ASP.NET Kick Start
By Michael Riley
Author Stephen Walther knows ASP.NET. He has written not one, but two books on the subject. His first title, ASP.NET Unleashed, was a heavyweight 1,441-page encyclopedia on his vast expertise on the subject, including all the areas that make ASP.NET so compelling to learn and use. I gave the first edition of this title a respectable review (see my review of ASP.NET Unleashed) considering the challenge of capturing everything about ASP.NET that would appeal to the vast array of Microsoft developers in the marketplace. Walther's latest release, ASP.NET Kick Start, essentially is a synopsis of ASP.NET Unleashed, concentrating on code fragments and concepts that produce quick results. This approach works flawlessly, especially for the ASP.NET newcomer.
As the red lettering on the cover of the book states, ASP.NET Kick Start is quick, concise, and practical in its approach to teaching the basics of ASP.NET development. The book is logically segmented into four parts. Part 1, Building Web Form Pages, introduces you to creating ASP.NET applications using Visual Studio .NET as well as applying and understanding basic server controls; form validation; debugging Web forms; and even an introduction to creating Web user controls. Part 2, Working with Database Data, shows how you can use Visual Studio .NET's Database Object Server Explorer and Database Diagrams to leverage ADO.NET objects. It includes brief examples of using List, Repeater, DataList, and DataGrid controls that show how easily you can deliver dynamic database-driven ASP.NET applications. Part 3, Working with ASP.NET Applications, teaches you about page caching, application security and state, and understanding and modifying the machine.config and web.config project files. Part 3 also discusses the Global.asax file, customer HttpModules, and, of course, what you need to know when deploying a Web application to a server using a Web Setup project. Finally, Part 4, Components, Web Services and Custom Controls, examines component creation and Web service consumption and invocation, and it closes with 50 pages dedicated to the creation of custom Web Forms controls.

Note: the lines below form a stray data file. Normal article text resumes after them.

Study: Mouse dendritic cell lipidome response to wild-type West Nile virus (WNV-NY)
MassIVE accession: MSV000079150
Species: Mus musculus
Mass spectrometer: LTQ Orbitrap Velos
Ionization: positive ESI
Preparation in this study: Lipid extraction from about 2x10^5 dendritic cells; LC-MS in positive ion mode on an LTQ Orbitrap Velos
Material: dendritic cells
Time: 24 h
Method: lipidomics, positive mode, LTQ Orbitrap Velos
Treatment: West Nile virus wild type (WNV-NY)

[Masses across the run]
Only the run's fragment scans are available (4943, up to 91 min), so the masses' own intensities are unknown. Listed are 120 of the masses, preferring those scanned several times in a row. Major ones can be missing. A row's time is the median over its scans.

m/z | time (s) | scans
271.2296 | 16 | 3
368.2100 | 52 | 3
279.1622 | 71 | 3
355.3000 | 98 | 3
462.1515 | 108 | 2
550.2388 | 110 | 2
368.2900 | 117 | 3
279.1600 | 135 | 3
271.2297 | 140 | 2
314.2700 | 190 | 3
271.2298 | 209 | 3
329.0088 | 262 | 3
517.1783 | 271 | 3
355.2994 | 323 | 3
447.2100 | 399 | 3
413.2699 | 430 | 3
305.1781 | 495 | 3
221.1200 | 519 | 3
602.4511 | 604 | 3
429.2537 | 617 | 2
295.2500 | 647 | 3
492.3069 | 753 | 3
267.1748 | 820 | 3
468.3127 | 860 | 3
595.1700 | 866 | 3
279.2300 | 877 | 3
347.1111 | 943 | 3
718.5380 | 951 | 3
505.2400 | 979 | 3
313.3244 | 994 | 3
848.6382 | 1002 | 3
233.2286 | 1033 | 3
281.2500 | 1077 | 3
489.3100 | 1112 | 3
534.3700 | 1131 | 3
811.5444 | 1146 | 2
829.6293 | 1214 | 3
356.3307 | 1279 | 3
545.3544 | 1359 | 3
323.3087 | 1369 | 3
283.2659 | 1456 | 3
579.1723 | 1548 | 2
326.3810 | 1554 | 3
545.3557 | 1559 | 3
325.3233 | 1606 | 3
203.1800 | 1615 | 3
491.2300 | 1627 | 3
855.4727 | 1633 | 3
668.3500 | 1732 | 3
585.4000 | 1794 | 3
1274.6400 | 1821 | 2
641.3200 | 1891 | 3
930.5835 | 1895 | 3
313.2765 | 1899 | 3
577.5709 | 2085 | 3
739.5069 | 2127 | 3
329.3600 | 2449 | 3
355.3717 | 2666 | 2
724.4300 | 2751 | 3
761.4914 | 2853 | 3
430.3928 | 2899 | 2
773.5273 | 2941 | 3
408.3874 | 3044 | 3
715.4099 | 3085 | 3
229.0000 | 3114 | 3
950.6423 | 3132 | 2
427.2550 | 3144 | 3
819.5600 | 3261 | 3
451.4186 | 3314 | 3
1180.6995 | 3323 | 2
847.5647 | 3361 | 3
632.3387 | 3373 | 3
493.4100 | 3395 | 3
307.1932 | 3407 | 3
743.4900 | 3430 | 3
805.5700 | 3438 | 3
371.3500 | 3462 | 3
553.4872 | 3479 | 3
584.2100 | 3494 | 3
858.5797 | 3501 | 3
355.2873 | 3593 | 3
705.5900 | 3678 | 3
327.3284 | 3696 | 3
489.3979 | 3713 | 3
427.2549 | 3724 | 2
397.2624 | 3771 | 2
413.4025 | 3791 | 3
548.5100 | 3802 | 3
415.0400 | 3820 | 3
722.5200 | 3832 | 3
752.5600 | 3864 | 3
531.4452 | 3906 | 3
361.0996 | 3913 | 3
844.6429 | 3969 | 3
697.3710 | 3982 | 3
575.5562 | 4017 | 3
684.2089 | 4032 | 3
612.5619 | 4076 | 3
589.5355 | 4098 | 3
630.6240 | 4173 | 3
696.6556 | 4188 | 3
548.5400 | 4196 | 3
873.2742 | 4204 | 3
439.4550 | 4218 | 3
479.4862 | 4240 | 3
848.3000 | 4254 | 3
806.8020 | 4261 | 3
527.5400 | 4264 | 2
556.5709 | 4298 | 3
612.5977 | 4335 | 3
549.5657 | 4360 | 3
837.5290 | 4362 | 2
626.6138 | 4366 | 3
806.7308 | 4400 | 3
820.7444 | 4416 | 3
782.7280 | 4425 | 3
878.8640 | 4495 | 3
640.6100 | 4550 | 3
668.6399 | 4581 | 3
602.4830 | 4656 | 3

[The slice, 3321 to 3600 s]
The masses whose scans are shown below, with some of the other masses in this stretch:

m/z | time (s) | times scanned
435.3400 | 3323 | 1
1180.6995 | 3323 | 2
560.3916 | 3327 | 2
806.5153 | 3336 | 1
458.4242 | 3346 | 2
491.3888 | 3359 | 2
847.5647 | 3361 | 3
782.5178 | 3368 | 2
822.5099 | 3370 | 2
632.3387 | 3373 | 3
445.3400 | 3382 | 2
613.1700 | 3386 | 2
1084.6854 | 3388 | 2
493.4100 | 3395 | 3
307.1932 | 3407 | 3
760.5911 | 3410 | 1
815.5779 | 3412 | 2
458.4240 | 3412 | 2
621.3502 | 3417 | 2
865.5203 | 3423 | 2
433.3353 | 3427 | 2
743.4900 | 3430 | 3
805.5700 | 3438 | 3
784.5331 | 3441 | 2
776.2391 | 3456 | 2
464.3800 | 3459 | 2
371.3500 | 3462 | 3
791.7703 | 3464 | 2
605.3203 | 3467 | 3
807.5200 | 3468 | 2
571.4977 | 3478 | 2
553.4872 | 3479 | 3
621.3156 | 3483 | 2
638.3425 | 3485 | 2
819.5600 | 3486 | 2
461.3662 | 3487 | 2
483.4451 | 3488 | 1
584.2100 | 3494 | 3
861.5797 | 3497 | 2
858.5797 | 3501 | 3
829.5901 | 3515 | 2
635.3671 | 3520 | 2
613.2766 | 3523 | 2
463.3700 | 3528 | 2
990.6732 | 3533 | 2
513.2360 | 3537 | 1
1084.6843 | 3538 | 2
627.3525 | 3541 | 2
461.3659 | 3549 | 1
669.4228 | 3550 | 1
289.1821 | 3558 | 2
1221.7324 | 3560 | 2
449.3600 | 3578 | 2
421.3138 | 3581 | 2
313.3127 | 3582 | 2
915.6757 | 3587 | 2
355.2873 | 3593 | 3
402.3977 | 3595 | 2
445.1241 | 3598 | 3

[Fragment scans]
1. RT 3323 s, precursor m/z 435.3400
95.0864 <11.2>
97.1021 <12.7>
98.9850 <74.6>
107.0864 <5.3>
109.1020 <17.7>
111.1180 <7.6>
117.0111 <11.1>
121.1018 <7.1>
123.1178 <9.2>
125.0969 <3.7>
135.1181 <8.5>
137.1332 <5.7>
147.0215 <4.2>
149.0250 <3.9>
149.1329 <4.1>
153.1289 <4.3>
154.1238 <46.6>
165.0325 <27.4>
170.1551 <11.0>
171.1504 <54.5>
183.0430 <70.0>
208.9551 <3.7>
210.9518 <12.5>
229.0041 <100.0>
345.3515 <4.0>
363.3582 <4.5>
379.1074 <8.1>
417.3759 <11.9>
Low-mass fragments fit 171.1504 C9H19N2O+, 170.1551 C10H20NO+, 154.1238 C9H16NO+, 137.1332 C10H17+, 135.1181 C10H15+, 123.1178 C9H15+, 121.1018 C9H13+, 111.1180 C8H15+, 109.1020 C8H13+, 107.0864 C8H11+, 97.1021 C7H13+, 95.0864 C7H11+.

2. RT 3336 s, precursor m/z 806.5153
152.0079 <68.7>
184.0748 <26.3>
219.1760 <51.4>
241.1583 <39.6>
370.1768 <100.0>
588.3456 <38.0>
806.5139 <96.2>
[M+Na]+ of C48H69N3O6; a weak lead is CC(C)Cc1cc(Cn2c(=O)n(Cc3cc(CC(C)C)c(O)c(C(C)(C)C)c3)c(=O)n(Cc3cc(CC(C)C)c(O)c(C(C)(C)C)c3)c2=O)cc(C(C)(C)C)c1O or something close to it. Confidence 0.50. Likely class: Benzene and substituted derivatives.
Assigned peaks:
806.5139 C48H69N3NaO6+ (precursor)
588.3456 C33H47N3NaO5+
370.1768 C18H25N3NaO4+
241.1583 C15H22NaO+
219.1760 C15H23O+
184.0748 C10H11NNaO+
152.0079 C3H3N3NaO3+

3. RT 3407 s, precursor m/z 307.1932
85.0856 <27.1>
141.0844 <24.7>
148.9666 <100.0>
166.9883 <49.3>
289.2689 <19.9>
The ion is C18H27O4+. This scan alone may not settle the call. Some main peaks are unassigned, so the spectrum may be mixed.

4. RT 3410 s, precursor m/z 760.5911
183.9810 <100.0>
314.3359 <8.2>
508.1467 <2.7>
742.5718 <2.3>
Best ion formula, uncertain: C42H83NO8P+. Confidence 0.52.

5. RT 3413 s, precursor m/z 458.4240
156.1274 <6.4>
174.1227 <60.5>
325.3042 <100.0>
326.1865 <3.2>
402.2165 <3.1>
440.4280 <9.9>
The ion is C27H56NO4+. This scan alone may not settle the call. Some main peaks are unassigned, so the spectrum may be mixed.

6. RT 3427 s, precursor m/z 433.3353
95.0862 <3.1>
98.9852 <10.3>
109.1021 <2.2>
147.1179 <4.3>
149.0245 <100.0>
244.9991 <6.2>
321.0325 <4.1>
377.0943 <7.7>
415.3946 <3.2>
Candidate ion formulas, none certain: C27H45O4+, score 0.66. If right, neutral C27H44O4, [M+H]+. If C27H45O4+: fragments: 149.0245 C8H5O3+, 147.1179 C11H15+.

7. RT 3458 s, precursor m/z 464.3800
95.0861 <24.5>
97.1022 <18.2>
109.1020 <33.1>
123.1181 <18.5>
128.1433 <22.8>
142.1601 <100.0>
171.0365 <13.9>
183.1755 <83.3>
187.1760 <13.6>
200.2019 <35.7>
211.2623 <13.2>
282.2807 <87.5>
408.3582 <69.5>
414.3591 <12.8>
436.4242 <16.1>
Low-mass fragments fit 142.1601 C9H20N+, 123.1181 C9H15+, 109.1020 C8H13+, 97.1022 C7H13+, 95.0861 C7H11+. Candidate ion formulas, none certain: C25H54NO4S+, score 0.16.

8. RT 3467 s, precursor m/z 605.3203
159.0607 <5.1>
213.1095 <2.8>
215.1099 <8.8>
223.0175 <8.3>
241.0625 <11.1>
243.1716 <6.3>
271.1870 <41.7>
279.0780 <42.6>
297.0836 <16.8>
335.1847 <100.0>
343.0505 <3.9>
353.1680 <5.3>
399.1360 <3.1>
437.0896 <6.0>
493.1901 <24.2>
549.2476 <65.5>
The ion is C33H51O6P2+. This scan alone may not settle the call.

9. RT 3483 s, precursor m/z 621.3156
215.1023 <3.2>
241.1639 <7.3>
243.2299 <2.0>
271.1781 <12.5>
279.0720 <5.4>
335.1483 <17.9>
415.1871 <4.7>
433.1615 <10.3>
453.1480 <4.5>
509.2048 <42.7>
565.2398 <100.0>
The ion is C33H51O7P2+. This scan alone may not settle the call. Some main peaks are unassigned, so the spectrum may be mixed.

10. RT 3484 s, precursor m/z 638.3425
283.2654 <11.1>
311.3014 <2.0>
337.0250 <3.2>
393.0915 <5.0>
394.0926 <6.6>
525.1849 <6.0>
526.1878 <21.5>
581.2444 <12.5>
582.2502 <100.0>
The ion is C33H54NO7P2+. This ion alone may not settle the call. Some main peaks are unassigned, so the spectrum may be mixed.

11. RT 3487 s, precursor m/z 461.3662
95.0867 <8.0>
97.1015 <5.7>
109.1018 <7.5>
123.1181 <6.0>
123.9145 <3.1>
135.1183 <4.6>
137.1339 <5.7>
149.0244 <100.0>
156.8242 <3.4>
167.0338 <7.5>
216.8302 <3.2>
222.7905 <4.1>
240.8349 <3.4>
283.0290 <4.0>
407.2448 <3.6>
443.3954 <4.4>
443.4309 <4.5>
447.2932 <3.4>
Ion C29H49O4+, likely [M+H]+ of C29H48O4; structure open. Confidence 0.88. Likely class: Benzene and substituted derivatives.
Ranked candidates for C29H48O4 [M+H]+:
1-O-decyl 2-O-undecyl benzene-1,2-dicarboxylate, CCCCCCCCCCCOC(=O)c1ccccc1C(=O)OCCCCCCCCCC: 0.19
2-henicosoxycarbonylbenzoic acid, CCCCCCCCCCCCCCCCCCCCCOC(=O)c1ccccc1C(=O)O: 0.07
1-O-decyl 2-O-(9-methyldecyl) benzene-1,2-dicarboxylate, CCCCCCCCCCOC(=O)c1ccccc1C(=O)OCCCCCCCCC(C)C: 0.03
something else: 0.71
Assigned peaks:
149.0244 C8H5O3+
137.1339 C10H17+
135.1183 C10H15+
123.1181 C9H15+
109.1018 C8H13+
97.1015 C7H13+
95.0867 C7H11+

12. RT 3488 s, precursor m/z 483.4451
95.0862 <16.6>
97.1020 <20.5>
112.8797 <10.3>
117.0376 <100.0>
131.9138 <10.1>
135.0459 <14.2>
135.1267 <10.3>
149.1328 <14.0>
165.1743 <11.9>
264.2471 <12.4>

Because the book is one-third the size of ASP.NET Unleashed, Walther either glossed over or completely omitted many topics in ASP.NET Kick Start. For instance, mobile devices and controls, using .NET's XML and string manipulation libraries, and other Web facilities such as the SMTP service are not included in ASP.NET Kick Start, but their absence makes this book more beginner-friendly. His focus on generating the most obvious, visible, and immediately gratifying results rewards readers for their participation with a rapid understanding of the working basics of ASP.NET.
This book includes a couple of other improvements. Unlike ASP.NET Unleashed, which focuses exclusively on VB .NET, ASP.NET Kick Start provides both C# and VB .NET code for every example, often illustrating how much cleaner and succinct the C# syntax is compared to its VB .NET translation. Also, ASP.NET Kick Start is more cleanly edited - so, no references to a phantom CD-ROM companion disc. Although this book's code samples are unavailable from the publisher's Web site, there is no real need to obtain it because few of the book's examples exceed 10 lines. In fact, many code listings are only a few lines long - a true testament to the power encapsulated by ASP.NET's objects.
In addition, Walther's writing style is as quick, concise, and practical as the book's contents. Given the page constraints he had to work with and the challenge of distilling the most important, approachable aspects of ASP.NET development from his previous title, his result is admirable. Every page in the book exudes the excitement of learning something new and powerful. If you're a beginning ASP.NET developer or know someone who is, ASP.NET Kick Start will teach you the basics yet keep you engaged from start to finish.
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